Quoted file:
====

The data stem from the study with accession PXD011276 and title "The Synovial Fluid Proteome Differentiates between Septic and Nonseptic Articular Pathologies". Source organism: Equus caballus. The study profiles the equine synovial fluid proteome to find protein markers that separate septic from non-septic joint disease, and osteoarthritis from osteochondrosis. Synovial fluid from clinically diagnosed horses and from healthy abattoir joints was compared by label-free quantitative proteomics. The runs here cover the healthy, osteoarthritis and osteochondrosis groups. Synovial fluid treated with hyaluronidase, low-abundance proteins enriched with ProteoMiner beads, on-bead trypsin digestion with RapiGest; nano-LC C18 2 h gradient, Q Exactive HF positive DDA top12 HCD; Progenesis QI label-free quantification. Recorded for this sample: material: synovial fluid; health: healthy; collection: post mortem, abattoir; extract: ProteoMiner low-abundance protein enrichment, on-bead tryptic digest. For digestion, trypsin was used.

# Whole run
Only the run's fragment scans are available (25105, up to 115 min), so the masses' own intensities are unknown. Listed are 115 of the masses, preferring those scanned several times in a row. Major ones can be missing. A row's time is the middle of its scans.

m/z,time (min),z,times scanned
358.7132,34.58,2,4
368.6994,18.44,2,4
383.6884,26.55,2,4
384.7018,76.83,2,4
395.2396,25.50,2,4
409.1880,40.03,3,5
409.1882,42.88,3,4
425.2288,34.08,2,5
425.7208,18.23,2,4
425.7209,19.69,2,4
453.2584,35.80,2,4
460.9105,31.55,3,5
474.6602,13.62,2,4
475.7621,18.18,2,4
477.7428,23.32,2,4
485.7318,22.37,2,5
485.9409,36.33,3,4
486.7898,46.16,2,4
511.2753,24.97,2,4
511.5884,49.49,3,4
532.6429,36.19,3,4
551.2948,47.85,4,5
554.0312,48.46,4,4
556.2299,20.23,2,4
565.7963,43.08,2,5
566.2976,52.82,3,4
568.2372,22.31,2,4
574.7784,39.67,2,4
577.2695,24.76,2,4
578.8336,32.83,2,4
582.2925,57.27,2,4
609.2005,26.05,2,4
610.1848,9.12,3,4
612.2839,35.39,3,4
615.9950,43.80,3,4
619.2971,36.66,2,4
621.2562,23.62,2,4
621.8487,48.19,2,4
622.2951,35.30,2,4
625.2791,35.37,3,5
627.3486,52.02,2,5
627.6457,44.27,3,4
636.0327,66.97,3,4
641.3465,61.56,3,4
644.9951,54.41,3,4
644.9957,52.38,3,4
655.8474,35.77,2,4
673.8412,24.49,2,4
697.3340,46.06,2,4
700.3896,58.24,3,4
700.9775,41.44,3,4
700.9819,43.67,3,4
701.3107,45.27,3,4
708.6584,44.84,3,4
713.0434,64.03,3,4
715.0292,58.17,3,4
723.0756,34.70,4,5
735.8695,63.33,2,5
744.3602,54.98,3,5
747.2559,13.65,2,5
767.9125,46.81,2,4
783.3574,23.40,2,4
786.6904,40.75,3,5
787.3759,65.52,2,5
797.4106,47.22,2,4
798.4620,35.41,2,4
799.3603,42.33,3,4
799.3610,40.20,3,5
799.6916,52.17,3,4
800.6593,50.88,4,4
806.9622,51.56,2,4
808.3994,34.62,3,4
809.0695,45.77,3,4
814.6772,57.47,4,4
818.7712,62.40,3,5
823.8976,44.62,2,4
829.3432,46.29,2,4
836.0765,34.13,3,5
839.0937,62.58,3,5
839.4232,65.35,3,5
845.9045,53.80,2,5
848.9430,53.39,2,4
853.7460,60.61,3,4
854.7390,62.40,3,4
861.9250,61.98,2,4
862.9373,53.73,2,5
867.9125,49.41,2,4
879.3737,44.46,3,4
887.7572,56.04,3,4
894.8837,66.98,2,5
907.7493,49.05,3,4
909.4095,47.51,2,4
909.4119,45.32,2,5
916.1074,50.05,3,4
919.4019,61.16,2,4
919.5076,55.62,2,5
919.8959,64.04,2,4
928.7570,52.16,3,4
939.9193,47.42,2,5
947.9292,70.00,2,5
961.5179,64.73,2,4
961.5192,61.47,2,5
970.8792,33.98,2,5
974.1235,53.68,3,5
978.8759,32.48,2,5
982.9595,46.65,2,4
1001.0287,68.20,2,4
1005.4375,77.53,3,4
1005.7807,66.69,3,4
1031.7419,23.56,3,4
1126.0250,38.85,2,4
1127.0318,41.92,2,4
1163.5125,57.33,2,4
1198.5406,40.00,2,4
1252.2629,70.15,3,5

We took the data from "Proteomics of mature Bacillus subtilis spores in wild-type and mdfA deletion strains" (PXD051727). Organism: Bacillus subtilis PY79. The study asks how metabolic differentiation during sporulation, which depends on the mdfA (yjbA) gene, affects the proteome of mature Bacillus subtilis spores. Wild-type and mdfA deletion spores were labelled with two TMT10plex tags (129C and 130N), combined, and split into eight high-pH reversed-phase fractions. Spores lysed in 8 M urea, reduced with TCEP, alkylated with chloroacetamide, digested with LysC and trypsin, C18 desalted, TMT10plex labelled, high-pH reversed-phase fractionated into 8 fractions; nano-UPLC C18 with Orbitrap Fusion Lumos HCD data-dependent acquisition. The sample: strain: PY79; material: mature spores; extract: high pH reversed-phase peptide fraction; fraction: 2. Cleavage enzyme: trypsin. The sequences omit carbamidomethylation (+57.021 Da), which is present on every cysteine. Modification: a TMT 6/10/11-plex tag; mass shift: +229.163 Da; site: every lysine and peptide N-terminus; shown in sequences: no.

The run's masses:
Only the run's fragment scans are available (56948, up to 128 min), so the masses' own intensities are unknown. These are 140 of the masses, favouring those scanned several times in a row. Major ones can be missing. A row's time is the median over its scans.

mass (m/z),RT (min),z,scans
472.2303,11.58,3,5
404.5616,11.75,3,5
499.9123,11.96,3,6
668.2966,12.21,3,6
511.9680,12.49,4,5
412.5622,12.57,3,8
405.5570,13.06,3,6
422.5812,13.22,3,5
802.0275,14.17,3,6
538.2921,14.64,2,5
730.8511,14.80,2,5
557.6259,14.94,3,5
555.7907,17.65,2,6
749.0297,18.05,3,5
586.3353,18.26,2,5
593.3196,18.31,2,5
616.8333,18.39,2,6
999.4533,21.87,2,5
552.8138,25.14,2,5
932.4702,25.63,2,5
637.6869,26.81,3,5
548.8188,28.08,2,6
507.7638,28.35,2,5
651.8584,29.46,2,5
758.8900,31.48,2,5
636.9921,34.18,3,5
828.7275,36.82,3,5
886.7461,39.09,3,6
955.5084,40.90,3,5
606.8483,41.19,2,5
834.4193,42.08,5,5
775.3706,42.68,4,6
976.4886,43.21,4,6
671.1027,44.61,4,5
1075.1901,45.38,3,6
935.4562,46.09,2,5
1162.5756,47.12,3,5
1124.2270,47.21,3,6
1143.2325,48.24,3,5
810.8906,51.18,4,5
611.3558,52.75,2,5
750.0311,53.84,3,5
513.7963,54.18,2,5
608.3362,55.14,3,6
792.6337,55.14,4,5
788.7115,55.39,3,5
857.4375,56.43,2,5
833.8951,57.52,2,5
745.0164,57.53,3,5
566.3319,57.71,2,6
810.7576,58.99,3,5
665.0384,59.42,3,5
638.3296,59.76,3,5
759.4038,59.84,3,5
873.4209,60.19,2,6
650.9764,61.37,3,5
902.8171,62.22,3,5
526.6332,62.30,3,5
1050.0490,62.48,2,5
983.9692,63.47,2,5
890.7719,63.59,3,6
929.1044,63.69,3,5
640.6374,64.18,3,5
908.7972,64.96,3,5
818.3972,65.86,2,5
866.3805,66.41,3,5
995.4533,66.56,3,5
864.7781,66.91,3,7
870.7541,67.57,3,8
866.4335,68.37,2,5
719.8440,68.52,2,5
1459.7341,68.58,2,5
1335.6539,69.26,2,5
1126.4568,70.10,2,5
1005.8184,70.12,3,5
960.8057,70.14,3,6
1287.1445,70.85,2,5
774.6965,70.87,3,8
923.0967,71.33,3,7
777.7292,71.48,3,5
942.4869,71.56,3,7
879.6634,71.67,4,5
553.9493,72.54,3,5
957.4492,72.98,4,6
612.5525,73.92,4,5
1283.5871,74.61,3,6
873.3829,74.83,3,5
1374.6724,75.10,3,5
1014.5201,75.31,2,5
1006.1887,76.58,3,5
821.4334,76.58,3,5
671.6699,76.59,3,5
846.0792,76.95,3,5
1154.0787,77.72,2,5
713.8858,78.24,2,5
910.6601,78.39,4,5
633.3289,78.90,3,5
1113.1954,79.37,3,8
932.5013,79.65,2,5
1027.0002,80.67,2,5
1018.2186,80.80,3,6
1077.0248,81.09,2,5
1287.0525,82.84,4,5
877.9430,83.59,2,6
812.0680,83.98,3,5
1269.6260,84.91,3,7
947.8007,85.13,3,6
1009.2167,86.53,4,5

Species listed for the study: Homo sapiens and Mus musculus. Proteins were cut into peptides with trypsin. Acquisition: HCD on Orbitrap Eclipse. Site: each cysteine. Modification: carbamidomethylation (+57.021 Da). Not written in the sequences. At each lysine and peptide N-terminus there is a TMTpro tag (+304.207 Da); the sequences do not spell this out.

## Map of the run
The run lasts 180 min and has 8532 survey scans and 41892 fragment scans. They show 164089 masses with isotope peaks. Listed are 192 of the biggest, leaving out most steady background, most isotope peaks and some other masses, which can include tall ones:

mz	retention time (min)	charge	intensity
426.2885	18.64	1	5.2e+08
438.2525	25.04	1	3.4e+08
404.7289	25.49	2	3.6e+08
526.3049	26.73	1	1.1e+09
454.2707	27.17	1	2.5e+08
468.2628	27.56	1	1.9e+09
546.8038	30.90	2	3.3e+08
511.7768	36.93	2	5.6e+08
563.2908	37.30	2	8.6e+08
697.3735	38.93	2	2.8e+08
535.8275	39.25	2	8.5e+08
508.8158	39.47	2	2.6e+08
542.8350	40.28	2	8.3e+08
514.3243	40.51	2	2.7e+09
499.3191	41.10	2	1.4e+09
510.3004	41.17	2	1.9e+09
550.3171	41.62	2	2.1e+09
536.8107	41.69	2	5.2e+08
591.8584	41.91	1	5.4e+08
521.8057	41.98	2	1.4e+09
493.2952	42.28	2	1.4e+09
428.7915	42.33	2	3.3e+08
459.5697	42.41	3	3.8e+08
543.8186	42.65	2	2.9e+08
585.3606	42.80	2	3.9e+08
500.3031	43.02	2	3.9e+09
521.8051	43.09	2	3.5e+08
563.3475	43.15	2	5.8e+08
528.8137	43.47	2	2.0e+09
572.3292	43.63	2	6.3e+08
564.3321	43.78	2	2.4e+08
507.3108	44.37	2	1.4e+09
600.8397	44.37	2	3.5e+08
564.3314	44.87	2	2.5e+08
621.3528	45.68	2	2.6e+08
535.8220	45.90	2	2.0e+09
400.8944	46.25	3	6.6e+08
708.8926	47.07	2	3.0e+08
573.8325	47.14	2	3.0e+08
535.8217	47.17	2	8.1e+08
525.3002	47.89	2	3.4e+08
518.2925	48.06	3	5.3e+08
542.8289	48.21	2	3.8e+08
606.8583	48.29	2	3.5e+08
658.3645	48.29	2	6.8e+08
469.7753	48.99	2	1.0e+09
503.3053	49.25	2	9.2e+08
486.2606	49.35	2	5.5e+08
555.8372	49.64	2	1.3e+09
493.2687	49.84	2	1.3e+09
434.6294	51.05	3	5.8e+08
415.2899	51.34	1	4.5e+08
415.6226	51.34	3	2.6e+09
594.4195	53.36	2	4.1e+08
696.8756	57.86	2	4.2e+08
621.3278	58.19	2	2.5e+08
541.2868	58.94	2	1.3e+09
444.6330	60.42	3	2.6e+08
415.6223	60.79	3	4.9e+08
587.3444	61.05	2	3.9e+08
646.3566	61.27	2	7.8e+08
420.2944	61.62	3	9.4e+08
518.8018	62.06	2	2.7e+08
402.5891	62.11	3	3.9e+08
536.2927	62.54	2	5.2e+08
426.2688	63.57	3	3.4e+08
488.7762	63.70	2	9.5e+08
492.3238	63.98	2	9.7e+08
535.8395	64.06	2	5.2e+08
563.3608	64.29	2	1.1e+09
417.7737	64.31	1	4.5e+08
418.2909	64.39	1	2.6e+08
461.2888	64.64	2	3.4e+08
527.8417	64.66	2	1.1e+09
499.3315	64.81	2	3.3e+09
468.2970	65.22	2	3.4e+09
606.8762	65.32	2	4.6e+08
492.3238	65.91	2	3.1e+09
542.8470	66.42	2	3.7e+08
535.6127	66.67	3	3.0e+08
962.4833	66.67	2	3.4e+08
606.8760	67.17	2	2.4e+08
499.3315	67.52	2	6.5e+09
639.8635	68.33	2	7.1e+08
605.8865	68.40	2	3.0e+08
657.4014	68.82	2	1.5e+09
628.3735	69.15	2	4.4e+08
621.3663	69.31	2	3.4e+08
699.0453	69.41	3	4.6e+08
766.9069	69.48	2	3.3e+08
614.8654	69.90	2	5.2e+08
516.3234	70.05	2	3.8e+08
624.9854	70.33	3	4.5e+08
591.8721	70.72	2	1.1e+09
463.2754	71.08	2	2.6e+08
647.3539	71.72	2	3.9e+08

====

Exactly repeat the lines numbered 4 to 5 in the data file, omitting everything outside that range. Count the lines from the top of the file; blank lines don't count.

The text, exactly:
m/z,time (min),z,times scanned
358.7132,34.58,2,4